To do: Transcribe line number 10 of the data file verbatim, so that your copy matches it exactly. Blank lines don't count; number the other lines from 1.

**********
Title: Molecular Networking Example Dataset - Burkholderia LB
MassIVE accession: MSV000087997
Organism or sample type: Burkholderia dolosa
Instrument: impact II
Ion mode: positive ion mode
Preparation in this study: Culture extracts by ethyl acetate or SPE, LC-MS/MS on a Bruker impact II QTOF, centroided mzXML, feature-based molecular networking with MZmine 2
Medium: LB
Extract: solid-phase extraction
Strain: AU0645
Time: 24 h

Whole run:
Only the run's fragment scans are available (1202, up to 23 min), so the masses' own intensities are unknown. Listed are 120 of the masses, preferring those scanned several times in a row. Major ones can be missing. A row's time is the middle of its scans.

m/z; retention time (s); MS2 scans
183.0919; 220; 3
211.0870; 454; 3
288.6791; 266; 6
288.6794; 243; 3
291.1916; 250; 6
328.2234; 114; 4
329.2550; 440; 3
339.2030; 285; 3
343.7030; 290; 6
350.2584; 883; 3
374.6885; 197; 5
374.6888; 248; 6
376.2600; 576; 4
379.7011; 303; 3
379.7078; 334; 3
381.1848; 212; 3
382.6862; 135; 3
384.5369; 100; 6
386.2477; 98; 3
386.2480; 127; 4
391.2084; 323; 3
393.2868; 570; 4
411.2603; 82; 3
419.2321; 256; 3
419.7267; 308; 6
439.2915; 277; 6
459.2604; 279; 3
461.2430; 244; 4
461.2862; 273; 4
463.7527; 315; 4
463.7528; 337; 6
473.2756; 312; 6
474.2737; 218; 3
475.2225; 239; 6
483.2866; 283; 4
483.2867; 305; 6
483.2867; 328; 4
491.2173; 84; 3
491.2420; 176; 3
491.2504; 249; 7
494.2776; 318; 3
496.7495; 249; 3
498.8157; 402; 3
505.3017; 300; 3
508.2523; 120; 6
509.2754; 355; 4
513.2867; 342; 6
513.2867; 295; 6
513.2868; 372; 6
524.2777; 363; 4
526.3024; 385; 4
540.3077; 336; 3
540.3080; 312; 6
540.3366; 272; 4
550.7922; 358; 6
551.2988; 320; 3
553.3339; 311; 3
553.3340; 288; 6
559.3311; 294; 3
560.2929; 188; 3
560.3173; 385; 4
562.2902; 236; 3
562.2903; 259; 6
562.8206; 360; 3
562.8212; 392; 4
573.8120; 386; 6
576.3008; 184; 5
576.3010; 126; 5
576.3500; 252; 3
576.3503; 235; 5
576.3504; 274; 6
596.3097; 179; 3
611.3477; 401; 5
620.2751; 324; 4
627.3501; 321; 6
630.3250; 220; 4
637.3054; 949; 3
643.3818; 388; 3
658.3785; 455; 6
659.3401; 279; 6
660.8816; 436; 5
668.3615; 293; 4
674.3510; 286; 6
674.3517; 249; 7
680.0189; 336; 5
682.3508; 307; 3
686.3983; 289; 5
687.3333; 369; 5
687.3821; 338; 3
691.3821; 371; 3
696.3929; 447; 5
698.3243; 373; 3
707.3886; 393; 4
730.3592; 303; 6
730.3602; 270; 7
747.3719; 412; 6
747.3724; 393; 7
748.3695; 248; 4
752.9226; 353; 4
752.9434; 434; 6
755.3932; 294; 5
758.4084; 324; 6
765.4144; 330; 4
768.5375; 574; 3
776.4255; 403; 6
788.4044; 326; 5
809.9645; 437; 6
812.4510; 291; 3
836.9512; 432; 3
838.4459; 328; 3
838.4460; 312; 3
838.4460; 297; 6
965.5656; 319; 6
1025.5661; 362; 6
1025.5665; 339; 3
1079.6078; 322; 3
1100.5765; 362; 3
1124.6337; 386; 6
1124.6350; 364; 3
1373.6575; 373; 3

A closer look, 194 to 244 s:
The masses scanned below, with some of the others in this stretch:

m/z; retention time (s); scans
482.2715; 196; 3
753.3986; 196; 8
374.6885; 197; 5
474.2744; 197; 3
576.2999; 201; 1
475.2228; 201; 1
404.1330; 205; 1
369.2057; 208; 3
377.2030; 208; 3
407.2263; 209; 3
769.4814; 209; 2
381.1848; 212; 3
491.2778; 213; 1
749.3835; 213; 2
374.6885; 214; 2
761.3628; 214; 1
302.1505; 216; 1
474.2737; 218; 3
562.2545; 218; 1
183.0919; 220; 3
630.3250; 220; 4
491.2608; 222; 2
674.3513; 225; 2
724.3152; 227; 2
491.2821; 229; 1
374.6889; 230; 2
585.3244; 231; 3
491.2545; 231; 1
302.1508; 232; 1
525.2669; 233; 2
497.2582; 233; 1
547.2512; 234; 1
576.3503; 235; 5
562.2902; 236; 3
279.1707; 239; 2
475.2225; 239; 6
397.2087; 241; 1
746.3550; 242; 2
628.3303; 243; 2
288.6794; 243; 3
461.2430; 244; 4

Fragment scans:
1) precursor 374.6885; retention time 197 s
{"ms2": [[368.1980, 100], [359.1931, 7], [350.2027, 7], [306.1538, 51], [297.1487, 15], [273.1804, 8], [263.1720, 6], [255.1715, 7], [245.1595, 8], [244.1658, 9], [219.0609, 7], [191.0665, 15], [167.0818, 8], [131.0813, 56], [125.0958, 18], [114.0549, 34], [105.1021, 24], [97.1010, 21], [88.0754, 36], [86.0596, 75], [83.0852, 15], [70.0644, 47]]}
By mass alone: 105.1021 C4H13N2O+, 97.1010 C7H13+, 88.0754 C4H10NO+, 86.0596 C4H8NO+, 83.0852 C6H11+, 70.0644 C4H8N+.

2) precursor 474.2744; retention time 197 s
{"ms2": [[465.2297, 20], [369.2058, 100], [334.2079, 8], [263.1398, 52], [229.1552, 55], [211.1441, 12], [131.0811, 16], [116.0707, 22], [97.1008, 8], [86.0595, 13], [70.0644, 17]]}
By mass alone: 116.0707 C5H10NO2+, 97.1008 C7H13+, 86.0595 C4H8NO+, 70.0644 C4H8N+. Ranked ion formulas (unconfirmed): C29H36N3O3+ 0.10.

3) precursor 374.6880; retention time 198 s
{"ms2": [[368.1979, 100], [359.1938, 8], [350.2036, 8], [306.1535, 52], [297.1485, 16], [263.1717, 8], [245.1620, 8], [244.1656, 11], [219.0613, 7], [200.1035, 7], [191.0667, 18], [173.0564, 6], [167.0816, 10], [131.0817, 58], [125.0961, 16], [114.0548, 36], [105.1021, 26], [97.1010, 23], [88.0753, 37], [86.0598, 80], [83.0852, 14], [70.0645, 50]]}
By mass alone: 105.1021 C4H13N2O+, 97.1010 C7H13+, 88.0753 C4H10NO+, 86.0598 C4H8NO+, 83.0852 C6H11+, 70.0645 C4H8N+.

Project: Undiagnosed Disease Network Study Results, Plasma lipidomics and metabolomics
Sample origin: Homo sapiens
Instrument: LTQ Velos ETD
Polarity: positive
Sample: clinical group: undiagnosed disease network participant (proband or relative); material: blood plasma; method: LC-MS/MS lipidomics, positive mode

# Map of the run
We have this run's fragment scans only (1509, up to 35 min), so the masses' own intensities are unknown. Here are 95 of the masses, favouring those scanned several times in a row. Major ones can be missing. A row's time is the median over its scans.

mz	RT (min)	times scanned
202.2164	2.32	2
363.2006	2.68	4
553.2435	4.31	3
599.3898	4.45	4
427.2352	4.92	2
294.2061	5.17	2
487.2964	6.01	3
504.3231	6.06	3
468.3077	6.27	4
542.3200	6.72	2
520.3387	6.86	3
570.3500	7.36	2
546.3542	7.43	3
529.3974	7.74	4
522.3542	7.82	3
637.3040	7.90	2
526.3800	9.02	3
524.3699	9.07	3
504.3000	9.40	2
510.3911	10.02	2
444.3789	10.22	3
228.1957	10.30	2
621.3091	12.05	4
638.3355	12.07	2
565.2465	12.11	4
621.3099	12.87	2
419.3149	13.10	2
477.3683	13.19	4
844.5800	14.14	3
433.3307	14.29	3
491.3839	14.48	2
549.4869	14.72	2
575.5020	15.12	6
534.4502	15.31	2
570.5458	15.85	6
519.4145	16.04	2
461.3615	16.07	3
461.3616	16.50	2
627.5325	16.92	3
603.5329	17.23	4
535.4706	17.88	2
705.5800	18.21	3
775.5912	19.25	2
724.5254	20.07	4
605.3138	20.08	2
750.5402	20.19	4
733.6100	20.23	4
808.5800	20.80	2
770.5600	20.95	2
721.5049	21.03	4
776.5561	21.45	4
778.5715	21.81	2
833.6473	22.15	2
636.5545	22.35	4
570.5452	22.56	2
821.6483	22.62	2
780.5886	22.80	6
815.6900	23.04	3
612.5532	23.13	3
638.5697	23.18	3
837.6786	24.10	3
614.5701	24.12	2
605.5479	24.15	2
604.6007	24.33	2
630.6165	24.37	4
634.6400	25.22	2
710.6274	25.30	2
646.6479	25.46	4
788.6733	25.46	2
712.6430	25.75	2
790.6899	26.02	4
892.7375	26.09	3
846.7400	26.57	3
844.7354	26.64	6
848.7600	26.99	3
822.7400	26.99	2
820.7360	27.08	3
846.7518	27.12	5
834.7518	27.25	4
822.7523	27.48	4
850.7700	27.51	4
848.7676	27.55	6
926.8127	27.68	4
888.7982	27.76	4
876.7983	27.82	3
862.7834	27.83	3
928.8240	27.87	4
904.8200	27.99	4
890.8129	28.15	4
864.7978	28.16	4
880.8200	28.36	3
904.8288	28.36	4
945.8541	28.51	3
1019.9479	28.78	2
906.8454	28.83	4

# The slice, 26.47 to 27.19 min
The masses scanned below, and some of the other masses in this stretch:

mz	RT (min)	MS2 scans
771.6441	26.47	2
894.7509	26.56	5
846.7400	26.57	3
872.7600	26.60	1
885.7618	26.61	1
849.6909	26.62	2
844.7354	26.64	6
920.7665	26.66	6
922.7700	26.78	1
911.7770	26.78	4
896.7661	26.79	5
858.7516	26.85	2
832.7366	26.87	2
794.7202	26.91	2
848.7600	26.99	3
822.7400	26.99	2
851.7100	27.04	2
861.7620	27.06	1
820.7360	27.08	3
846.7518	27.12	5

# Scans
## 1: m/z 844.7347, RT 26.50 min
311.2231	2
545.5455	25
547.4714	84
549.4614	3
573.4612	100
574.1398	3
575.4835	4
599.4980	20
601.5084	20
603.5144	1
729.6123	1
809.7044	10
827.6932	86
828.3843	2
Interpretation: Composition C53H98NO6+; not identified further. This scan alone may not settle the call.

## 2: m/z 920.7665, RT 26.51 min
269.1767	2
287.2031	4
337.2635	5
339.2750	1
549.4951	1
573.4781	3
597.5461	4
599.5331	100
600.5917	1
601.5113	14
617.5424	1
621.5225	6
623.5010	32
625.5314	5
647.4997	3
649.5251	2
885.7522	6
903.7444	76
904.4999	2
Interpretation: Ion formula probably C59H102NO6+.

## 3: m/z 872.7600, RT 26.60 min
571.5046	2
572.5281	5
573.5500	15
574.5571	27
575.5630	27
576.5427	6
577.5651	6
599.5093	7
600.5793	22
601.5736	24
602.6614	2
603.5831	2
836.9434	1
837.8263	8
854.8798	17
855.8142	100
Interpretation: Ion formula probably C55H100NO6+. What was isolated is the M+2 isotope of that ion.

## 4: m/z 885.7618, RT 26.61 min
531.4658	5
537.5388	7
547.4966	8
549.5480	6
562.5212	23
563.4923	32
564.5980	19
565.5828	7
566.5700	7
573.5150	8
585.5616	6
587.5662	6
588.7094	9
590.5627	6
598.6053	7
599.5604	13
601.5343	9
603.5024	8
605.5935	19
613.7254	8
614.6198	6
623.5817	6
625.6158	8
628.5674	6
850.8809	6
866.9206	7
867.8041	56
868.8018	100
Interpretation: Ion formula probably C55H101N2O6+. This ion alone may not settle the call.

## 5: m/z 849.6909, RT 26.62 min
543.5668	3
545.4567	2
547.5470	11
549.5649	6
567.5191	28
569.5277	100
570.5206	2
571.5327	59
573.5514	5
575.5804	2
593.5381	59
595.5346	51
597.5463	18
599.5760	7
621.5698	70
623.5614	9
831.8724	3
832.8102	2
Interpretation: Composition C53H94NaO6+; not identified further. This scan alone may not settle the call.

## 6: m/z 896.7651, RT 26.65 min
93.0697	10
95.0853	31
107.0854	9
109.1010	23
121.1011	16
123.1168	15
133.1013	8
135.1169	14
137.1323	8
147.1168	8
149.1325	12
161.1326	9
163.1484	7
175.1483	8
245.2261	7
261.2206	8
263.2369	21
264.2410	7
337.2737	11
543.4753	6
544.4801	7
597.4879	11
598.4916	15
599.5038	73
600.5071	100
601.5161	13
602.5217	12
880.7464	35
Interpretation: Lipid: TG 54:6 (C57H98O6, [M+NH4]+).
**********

Time: 24 h